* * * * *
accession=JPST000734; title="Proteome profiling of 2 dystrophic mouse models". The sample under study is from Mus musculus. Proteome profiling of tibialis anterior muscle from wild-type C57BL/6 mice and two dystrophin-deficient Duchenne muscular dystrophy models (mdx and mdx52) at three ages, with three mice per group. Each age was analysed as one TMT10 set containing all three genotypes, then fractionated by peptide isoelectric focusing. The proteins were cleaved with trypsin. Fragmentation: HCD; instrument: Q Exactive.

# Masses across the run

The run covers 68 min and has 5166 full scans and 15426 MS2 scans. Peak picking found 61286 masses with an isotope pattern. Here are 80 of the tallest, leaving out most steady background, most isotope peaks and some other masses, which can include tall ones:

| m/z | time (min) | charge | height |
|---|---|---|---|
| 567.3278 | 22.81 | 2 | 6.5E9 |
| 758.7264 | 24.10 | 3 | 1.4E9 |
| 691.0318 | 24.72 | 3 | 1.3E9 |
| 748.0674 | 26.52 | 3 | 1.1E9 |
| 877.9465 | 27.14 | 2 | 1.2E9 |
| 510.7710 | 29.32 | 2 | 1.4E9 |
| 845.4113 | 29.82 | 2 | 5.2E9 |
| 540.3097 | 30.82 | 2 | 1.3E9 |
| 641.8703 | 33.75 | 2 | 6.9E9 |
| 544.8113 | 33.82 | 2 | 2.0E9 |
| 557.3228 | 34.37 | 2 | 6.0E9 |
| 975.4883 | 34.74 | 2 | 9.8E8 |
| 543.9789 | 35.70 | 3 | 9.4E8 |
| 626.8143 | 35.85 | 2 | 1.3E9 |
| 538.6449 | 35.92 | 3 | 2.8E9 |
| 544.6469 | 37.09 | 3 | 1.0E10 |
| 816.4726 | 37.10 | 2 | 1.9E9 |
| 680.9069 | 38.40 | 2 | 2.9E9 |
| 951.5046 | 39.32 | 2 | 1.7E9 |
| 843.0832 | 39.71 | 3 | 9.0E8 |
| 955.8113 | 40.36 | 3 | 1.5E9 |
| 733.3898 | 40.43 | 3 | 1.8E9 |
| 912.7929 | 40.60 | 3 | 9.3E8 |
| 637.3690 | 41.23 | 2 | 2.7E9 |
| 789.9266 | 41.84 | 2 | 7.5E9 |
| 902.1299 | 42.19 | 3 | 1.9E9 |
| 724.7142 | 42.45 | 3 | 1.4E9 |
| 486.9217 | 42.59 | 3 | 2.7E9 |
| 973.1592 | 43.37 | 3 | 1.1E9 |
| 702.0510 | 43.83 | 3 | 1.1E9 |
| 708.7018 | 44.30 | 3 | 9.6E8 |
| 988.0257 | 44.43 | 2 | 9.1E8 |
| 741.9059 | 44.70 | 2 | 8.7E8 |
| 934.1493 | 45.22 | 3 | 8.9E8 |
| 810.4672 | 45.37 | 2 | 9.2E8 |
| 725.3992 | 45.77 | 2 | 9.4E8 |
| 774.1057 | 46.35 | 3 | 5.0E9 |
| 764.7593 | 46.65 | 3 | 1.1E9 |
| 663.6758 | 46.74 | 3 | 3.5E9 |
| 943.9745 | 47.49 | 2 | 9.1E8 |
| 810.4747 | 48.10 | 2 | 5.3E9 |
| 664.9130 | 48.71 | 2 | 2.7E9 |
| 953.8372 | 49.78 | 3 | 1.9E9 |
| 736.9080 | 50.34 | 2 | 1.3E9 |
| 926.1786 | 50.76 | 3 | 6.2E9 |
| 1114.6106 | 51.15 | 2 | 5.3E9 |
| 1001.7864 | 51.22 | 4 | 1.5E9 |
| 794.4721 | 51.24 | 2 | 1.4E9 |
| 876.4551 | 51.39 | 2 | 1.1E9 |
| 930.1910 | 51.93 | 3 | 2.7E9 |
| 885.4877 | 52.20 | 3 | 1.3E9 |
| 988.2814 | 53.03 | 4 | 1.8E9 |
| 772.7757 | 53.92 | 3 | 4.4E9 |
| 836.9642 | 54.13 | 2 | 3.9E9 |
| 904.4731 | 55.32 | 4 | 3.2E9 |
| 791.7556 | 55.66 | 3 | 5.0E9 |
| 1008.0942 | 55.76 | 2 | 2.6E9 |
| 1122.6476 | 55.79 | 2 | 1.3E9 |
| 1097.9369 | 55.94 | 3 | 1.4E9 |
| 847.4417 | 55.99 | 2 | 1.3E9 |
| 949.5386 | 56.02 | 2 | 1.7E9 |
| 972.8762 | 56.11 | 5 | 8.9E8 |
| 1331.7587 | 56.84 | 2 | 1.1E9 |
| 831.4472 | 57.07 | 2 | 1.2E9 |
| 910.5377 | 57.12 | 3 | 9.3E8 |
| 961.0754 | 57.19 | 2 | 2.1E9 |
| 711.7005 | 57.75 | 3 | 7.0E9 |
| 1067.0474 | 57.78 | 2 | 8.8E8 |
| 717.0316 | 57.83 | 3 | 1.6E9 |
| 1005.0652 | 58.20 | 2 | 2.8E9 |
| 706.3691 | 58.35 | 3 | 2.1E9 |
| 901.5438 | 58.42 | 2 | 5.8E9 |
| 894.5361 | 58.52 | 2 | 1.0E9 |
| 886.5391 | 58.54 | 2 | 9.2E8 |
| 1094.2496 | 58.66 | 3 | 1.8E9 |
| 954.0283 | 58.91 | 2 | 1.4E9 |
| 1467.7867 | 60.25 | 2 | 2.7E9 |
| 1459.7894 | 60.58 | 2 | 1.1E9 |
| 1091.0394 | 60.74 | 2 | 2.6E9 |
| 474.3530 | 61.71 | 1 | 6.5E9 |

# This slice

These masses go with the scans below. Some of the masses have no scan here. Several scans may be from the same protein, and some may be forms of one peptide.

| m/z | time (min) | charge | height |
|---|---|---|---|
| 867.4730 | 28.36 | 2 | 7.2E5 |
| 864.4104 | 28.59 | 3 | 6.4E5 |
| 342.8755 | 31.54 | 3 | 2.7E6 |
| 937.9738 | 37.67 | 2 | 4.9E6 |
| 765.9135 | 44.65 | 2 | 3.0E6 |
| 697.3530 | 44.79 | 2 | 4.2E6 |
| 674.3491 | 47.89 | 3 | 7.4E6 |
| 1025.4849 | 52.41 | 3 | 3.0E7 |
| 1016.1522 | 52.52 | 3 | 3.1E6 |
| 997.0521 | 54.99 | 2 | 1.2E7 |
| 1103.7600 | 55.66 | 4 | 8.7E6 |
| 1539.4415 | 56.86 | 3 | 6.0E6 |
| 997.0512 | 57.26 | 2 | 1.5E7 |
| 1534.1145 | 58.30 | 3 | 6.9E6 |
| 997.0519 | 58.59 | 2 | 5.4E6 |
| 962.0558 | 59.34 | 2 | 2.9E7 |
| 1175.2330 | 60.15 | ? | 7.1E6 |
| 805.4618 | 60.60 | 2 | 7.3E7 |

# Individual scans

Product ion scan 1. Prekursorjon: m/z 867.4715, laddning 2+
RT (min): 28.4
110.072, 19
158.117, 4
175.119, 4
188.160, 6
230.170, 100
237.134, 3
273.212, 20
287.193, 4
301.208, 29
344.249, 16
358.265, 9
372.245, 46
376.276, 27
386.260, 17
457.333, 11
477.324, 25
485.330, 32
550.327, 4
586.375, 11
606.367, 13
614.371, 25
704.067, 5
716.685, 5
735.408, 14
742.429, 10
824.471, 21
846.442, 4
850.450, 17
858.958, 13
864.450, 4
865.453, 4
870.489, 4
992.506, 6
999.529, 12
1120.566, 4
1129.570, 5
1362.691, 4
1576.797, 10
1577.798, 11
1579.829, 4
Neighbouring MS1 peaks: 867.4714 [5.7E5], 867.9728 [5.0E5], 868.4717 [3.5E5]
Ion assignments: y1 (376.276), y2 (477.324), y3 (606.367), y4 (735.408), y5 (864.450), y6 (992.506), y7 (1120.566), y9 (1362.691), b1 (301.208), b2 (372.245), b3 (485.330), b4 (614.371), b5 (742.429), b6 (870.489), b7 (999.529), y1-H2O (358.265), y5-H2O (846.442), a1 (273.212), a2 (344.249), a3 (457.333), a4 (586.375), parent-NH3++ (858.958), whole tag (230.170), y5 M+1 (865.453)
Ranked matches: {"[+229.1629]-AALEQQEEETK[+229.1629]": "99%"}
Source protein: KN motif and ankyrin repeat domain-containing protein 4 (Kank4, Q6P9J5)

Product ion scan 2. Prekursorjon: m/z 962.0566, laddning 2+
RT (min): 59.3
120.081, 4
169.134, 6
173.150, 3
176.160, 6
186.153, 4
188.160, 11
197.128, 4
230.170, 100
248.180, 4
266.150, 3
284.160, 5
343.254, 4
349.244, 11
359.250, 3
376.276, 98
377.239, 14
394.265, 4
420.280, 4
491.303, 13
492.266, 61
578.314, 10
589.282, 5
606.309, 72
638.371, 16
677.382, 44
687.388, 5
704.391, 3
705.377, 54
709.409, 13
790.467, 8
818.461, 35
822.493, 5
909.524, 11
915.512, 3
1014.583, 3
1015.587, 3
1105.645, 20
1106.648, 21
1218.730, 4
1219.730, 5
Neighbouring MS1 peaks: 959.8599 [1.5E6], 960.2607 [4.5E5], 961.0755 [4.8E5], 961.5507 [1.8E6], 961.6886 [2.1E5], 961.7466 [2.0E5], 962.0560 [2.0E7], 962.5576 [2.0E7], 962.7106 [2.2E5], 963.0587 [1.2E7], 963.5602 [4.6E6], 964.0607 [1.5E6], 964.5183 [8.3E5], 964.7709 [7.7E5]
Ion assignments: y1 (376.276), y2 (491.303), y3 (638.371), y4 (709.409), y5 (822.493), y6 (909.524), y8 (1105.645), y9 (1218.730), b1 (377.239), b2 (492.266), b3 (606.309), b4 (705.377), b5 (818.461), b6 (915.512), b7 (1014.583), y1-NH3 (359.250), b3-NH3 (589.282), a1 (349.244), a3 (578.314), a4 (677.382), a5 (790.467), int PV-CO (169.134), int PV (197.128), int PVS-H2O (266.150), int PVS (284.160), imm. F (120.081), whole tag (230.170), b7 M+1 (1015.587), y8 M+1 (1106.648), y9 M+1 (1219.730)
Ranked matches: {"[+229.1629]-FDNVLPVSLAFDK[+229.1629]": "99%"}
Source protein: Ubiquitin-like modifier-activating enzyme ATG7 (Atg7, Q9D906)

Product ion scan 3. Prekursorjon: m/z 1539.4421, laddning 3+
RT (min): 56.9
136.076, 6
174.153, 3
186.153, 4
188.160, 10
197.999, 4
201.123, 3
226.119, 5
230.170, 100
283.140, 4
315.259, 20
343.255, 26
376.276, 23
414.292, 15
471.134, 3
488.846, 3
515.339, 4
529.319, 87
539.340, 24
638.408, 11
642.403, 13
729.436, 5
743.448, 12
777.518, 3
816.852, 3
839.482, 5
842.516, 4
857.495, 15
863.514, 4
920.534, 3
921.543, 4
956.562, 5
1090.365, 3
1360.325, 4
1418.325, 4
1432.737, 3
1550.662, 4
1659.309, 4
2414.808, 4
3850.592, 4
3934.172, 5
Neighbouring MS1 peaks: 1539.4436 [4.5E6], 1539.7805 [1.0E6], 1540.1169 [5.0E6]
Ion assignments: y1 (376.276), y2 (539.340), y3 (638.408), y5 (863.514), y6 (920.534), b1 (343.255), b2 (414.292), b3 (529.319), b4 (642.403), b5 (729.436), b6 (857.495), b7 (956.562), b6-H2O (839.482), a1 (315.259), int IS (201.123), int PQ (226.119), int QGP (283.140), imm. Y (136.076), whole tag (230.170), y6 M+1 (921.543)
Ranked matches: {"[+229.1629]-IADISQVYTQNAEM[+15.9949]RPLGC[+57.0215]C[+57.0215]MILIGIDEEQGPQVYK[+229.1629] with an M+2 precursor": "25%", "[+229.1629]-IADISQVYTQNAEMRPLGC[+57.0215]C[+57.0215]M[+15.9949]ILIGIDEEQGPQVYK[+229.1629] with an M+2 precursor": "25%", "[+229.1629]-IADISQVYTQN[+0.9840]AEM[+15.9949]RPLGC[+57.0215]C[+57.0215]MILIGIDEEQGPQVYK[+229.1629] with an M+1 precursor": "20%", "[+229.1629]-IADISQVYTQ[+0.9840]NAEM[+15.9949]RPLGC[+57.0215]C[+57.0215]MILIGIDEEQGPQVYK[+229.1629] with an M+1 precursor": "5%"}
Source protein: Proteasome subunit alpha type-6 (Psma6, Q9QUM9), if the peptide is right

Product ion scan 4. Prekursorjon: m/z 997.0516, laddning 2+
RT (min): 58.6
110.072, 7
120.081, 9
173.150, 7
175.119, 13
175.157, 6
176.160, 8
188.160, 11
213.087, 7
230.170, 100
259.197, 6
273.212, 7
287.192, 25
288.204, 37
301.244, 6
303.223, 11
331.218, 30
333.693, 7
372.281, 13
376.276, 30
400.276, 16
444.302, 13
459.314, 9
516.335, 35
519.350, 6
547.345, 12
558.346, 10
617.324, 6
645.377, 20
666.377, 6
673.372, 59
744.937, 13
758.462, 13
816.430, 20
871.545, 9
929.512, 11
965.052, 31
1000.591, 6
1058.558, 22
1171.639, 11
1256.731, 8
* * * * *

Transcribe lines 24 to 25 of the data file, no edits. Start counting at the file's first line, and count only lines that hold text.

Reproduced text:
| 951.5046 | 39.32 | 2 | 1.7E9 |
| 843.0832 | 39.71 | 3 | 9.0E8 |